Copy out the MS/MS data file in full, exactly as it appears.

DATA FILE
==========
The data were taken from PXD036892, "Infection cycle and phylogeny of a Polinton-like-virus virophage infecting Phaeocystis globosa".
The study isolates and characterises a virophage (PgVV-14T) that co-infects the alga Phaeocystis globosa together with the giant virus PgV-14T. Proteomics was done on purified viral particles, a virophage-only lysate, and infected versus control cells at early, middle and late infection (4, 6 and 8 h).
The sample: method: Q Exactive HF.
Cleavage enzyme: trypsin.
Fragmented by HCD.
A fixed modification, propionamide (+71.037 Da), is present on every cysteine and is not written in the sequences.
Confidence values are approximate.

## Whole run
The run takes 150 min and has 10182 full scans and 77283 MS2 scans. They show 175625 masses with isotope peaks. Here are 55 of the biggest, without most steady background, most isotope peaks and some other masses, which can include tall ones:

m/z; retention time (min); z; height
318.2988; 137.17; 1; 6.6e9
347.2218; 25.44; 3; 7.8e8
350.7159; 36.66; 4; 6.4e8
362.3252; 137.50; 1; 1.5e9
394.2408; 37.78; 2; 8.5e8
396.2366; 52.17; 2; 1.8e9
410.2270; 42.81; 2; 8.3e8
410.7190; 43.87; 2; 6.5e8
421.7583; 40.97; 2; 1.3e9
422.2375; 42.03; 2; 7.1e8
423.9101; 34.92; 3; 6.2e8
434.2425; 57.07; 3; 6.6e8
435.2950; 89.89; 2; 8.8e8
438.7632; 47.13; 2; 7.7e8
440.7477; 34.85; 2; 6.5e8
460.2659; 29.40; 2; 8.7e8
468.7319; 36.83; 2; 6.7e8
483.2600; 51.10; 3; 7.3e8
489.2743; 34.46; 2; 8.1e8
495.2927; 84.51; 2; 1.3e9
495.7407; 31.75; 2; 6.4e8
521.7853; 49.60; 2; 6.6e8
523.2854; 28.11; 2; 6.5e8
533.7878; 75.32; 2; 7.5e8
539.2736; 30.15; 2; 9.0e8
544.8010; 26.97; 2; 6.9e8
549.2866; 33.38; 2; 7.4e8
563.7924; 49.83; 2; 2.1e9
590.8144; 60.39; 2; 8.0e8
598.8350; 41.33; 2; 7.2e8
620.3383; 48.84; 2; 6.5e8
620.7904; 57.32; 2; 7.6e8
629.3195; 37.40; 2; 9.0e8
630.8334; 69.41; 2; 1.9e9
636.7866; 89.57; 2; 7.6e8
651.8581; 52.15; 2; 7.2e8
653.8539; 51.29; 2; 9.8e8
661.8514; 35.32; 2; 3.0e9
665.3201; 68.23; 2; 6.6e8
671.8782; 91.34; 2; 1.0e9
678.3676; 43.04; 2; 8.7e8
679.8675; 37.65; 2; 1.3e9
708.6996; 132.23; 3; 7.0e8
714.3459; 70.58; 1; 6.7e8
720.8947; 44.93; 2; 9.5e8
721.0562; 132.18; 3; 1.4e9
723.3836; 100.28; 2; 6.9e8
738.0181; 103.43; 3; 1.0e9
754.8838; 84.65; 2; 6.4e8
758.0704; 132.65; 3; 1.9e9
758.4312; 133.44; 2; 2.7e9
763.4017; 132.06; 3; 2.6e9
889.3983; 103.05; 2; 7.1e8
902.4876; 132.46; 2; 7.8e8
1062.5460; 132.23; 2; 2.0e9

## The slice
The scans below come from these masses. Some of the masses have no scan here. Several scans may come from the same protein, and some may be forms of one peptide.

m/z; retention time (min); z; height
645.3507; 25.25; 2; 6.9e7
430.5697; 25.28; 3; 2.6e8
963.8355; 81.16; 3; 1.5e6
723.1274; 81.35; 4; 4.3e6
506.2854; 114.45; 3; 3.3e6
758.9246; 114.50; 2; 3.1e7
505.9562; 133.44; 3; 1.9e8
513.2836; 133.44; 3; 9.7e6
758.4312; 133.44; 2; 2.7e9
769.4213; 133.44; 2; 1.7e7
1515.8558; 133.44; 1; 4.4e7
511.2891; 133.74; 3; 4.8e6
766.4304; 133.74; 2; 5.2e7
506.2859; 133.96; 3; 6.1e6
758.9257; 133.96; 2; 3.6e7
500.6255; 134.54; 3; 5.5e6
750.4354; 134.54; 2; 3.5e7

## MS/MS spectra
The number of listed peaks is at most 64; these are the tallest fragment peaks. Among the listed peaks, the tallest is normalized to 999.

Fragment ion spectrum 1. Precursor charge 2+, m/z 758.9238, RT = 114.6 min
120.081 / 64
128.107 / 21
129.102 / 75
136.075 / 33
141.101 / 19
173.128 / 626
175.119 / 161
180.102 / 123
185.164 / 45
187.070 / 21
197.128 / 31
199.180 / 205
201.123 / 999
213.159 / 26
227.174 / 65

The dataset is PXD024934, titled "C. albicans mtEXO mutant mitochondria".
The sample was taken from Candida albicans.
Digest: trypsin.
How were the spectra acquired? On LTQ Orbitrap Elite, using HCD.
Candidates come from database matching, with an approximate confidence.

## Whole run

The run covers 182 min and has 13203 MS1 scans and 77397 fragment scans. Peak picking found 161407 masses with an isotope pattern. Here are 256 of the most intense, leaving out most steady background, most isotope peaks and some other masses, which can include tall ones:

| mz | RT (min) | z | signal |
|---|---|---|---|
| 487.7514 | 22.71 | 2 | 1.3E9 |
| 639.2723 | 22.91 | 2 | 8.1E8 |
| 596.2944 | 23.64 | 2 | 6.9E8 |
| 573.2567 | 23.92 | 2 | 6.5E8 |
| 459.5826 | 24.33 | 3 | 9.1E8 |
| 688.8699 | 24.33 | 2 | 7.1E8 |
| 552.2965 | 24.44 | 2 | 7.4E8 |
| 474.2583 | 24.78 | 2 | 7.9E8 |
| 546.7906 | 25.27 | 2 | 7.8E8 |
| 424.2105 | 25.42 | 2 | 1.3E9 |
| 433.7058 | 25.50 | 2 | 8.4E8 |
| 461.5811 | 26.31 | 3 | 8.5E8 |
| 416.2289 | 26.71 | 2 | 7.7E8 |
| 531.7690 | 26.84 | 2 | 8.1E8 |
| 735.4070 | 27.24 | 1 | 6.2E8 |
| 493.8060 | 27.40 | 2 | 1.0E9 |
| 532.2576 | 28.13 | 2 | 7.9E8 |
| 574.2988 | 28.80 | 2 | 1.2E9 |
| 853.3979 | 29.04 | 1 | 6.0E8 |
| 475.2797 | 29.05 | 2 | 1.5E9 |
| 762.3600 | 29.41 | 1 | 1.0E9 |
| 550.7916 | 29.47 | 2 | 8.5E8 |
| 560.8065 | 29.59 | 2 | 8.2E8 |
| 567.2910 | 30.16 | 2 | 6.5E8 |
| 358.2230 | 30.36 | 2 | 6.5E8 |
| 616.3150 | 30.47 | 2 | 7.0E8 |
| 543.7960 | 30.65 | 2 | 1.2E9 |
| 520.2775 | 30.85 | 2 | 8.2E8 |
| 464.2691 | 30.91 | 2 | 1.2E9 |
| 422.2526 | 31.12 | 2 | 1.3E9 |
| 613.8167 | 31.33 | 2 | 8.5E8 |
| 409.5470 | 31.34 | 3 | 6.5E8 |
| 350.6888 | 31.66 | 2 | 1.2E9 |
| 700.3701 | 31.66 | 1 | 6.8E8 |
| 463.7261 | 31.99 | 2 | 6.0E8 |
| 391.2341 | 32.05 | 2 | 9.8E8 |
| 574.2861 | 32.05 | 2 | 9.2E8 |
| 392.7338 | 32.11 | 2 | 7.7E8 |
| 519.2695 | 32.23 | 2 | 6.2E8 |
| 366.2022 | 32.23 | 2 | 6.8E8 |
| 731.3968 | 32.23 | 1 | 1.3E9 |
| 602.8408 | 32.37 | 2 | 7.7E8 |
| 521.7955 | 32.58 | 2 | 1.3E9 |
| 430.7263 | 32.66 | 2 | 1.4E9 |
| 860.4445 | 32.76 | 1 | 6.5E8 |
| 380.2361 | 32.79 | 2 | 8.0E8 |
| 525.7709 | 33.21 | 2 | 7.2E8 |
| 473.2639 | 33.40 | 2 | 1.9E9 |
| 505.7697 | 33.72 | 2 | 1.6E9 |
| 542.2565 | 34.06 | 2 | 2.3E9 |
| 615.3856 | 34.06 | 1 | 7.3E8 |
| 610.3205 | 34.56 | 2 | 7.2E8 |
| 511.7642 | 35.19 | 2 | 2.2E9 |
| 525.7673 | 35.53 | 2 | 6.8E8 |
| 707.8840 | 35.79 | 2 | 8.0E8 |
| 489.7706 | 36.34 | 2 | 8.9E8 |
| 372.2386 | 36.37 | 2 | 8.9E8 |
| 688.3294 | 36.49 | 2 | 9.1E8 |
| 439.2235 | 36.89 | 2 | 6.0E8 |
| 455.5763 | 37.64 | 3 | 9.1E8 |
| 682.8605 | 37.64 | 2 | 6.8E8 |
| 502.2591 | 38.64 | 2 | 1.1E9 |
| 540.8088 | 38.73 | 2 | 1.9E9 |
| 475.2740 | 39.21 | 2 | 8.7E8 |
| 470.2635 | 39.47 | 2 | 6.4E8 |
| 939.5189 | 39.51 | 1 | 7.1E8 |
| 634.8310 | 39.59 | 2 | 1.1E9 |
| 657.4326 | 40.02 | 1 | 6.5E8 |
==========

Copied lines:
The data were taken from PXD036892, "Infection cycle and phylogeny of a Polinton-like-virus virophage infecting Phaeocystis globosa".
The study isolates and characterises a virophage (PgVV-14T) that co-infects the alga Phaeocystis globosa together with the giant virus PgV-14T. Proteomics was done on purified viral particles, a virophage-only lysate, and infected versus control cells at early, middle and late infection (4, 6 and 8 h).
The sample: method: Q Exactive HF.
Cleavage enzyme: trypsin.
Fragmented by HCD.
A fixed modification, propionamide (+71.037 Da), is present on every cysteine and is not written in the sequences.
Confidence values are approximate.

## Whole run
The run takes 150 min and has 10182 full scans and 77283 MS2 scans. They show 175625 masses with isotope peaks. Here are 55 of the biggest, without most steady background, most isotope peaks and some other masses, which can include tall ones:

m/z; retention time (min); z; height
318.2988; 137.17; 1; 6.6e9
347.2218; 25.44; 3; 7.8e8
350.7159; 36.66; 4; 6.4e8
362.3252; 137.50; 1; 1.5e9
394.2408; 37.78; 2; 8.5e8
396.2366; 52.17; 2; 1.8e9
410.2270; 42.81; 2; 8.3e8
410.7190; 43.87; 2; 6.5e8
421.7583; 40.97; 2; 1.3e9
422.2375; 42.03; 2; 7.1e8
423.9101; 34.92; 3; 6.2e8
434.2425; 57.07; 3; 6.6e8
435.2950; 89.89; 2; 8.8e8
438.7632; 47.13; 2; 7.7e8
440.7477; 34.85; 2; 6.5e8
460.2659; 29.40; 2; 8.7e8
468.7319; 36.83; 2; 6.7e8
483.2600; 51.10; 3; 7.3e8
489.2743; 34.46; 2; 8.1e8
495.2927; 84.51; 2; 1.3e9
495.7407; 31.75; 2; 6.4e8
521.7853; 49.60; 2; 6.6e8
523.2854; 28.11; 2; 6.5e8
533.7878; 75.32; 2; 7.5e8
539.2736; 30.15; 2; 9.0e8
544.8010; 26.97; 2; 6.9e8
549.2866; 33.38; 2; 7.4e8
563.7924; 49.83; 2; 2.1e9
590.8144; 60.39; 2; 8.0e8
598.8350; 41.33; 2; 7.2e8
620.3383; 48.84; 2; 6.5e8
620.7904; 57.32; 2; 7.6e8
629.3195; 37.40; 2; 9.0e8
630.8334; 69.41; 2; 1.9e9
636.7866; 89.57; 2; 7.6e8
651.8581; 52.15; 2; 7.2e8
653.8539; 51.29; 2; 9.8e8
661.8514; 35.32; 2; 3.0e9
665.3201; 68.23; 2; 6.6e8
671.8782; 91.34; 2; 1.0e9
678.3676; 43.04; 2; 8.7e8
679.8675; 37.65; 2; 1.3e9
708.6996; 132.23; 3; 7.0e8
714.3459; 70.58; 1; 6.7e8
720.8947; 44.93; 2; 9.5e8
721.0562; 132.18; 3; 1.4e9
723.3836; 100.28; 2; 6.9e8
738.0181; 103.43; 3; 1.0e9
754.8838; 84.65; 2; 6.4e8
758.0704; 132.65; 3; 1.9e9
758.4312; 133.44; 2; 2.7e9
763.4017; 132.06; 3; 2.6e9
889.3983; 103.05; 2; 7.1e8
902.4876; 132.46; 2; 7.8e8
1062.5460; 132.23; 2; 2.0e9

## The slice
The scans below come from these masses. Some of the masses have no scan here. Several scans may come from the same protein, and some may be forms of one peptide.

m/z; retention time (min); z; height
645.3507; 25.25; 2; 6.9e7
430.5697; 25.28; 3; 2.6e8
963.8355; 81.16; 3; 1.5e6
723.1274; 81.35; 4; 4.3e6
506.2854; 114.45; 3; 3.3e6
758.9246; 114.50; 2; 3.1e7
505.9562; 133.44; 3; 1.9e8
513.2836; 133.44; 3; 9.7e6
758.4312; 133.44; 2; 2.7e9
769.4213; 133.44; 2; 1.7e7
1515.8558; 133.44; 1; 4.4e7
511.2891; 133.74; 3; 4.8e6
766.4304; 133.74; 2; 5.2e7
506.2859; 133.96; 3; 6.1e6
758.9257; 133.96; 2; 3.6e7
500.6255; 134.54; 3; 5.5e6
750.4354; 134.54; 2; 3.5e7

## MS/MS spectra
The number of listed peaks is at most 64; these are the tallest fragment peaks. Among the listed peaks, the tallest is normalized to 999.

Fragment ion spectrum 1. Precursor charge 2+, m/z 758.9238, RT = 114.6 min
120.081 / 64
128.107 / 21
129.102 / 75
136.075 / 33
141.101 / 19
173.128 / 626
175.119 / 161
180.102 / 123
185.164 / 45
187.070 / 21
197.128 / 31
199.180 / 205
201.123 / 999
213.159 / 26
227.174 / 65

The dataset is PXD024934, titled "C. albicans mtEXO mutant mitochondria".
The sample was taken from Candida albicans.
Digest: trypsin.
How were the spectra acquired? On LTQ Orbitrap Elite, using HCD.
Candidates come from database matching, with an approximate confidence.

## Whole run

The run covers 182 min and has 13203 MS1 scans and 77397 fragment scans. Peak picking found 161407 masses with an isotope pattern. Here are 256 of the most intense, leaving out most steady background, most isotope peaks and some other masses, which can include tall ones:

| mz | RT (min) | z | signal |
|---|---|---|---|
| 487.7514 | 22.71 | 2 | 1.3E9 |
| 639.2723 | 22.91 | 2 | 8.1E8 |
| 596.2944 | 23.64 | 2 | 6.9E8 |
| 573.2567 | 23.92 | 2 | 6.5E8 |
| 459.5826 | 24.33 | 3 | 9.1E8 |
| 688.8699 | 24.33 | 2 | 7.1E8 |
| 552.2965 | 24.44 | 2 | 7.4E8 |
| 474.2583 | 24.78 | 2 | 7.9E8 |
| 546.7906 | 25.27 | 2 | 7.8E8 |
| 424.2105 | 25.42 | 2 | 1.3E9 |
| 433.7058 | 25.50 | 2 | 8.4E8 |
| 461.5811 | 26.31 | 3 | 8.5E8 |
| 416.2289 | 26.71 | 2 | 7.7E8 |
| 531.7690 | 26.84 | 2 | 8.1E8 |
| 735.4070 | 27.24 | 1 | 6.2E8 |
| 493.8060 | 27.40 | 2 | 1.0E9 |
| 532.2576 | 28.13 | 2 | 7.9E8 |
| 574.2988 | 28.80 | 2 | 1.2E9 |
| 853.3979 | 29.04 | 1 | 6.0E8 |
| 475.2797 | 29.05 | 2 | 1.5E9 |
| 762.3600 | 29.41 | 1 | 1.0E9 |
| 550.7916 | 29.47 | 2 | 8.5E8 |
| 560.8065 | 29.59 | 2 | 8.2E8 |
| 567.2910 | 30.16 | 2 | 6.5E8 |
| 358.2230 | 30.36 | 2 | 6.5E8 |
| 616.3150 | 30.47 | 2 | 7.0E8 |
| 543.7960 | 30.65 | 2 | 1.2E9 |
| 520.2775 | 30.85 | 2 | 8.2E8 |
| 464.2691 | 30.91 | 2 | 1.2E9 |
| 422.2526 | 31.12 | 2 | 1.3E9 |
| 613.8167 | 31.33 | 2 | 8.5E8 |
| 409.5470 | 31.34 | 3 | 6.5E8 |
| 350.6888 | 31.66 | 2 | 1.2E9 |
| 700.3701 | 31.66 | 1 | 6.8E8 |
| 463.7261 | 31.99 | 2 | 6.0E8 |
| 391.2341 | 32.05 | 2 | 9.8E8 |
| 574.2861 | 32.05 | 2 | 9.2E8 |
| 392.7338 | 32.11 | 2 | 7.7E8 |
| 519.2695 | 32.23 | 2 | 6.2E8 |
| 366.2022 | 32.23 | 2 | 6.8E8 |
| 731.3968 | 32.23 | 1 | 1.3E9 |
| 602.8408 | 32.37 | 2 | 7.7E8 |
| 521.7955 | 32.58 | 2 | 1.3E9 |
| 430.7263 | 32.66 | 2 | 1.4E9 |
| 860.4445 | 32.76 | 1 | 6.5E8 |
| 380.2361 | 32.79 | 2 | 8.0E8 |
| 525.7709 | 33.21 | 2 | 7.2E8 |
| 473.2639 | 33.40 | 2 | 1.9E9 |
| 505.7697 | 33.72 | 2 | 1.6E9 |
| 542.2565 | 34.06 | 2 | 2.3E9 |
| 615.3856 | 34.06 | 1 | 7.3E8 |
| 610.3205 | 34.56 | 2 | 7.2E8 |
| 511.7642 | 35.19 | 2 | 2.2E9 |
| 525.7673 | 35.53 | 2 | 6.8E8 |
| 707.8840 | 35.79 | 2 | 8.0E8 |
| 489.7706 | 36.34 | 2 | 8.9E8 |
| 372.2386 | 36.37 | 2 | 8.9E8 |
| 688.3294 | 36.49 | 2 | 9.1E8 |
| 439.2235 | 36.89 | 2 | 6.0E8 |
| 455.5763 | 37.64 | 3 | 9.1E8 |
| 682.8605 | 37.64 | 2 | 6.8E8 |
| 502.2591 | 38.64 | 2 | 1.1E9 |
| 540.8088 | 38.73 | 2 | 1.9E9 |
| 475.2740 | 39.21 | 2 | 8.7E8 |
| 470.2635 | 39.47 | 2 | 6.4E8 |
| 939.5189 | 39.51 | 1 | 7.1E8 |
| 634.8310 | 39.59 | 2 | 1.1E9 |
| 657.4326 | 40.02 | 1 | 6.5E8 |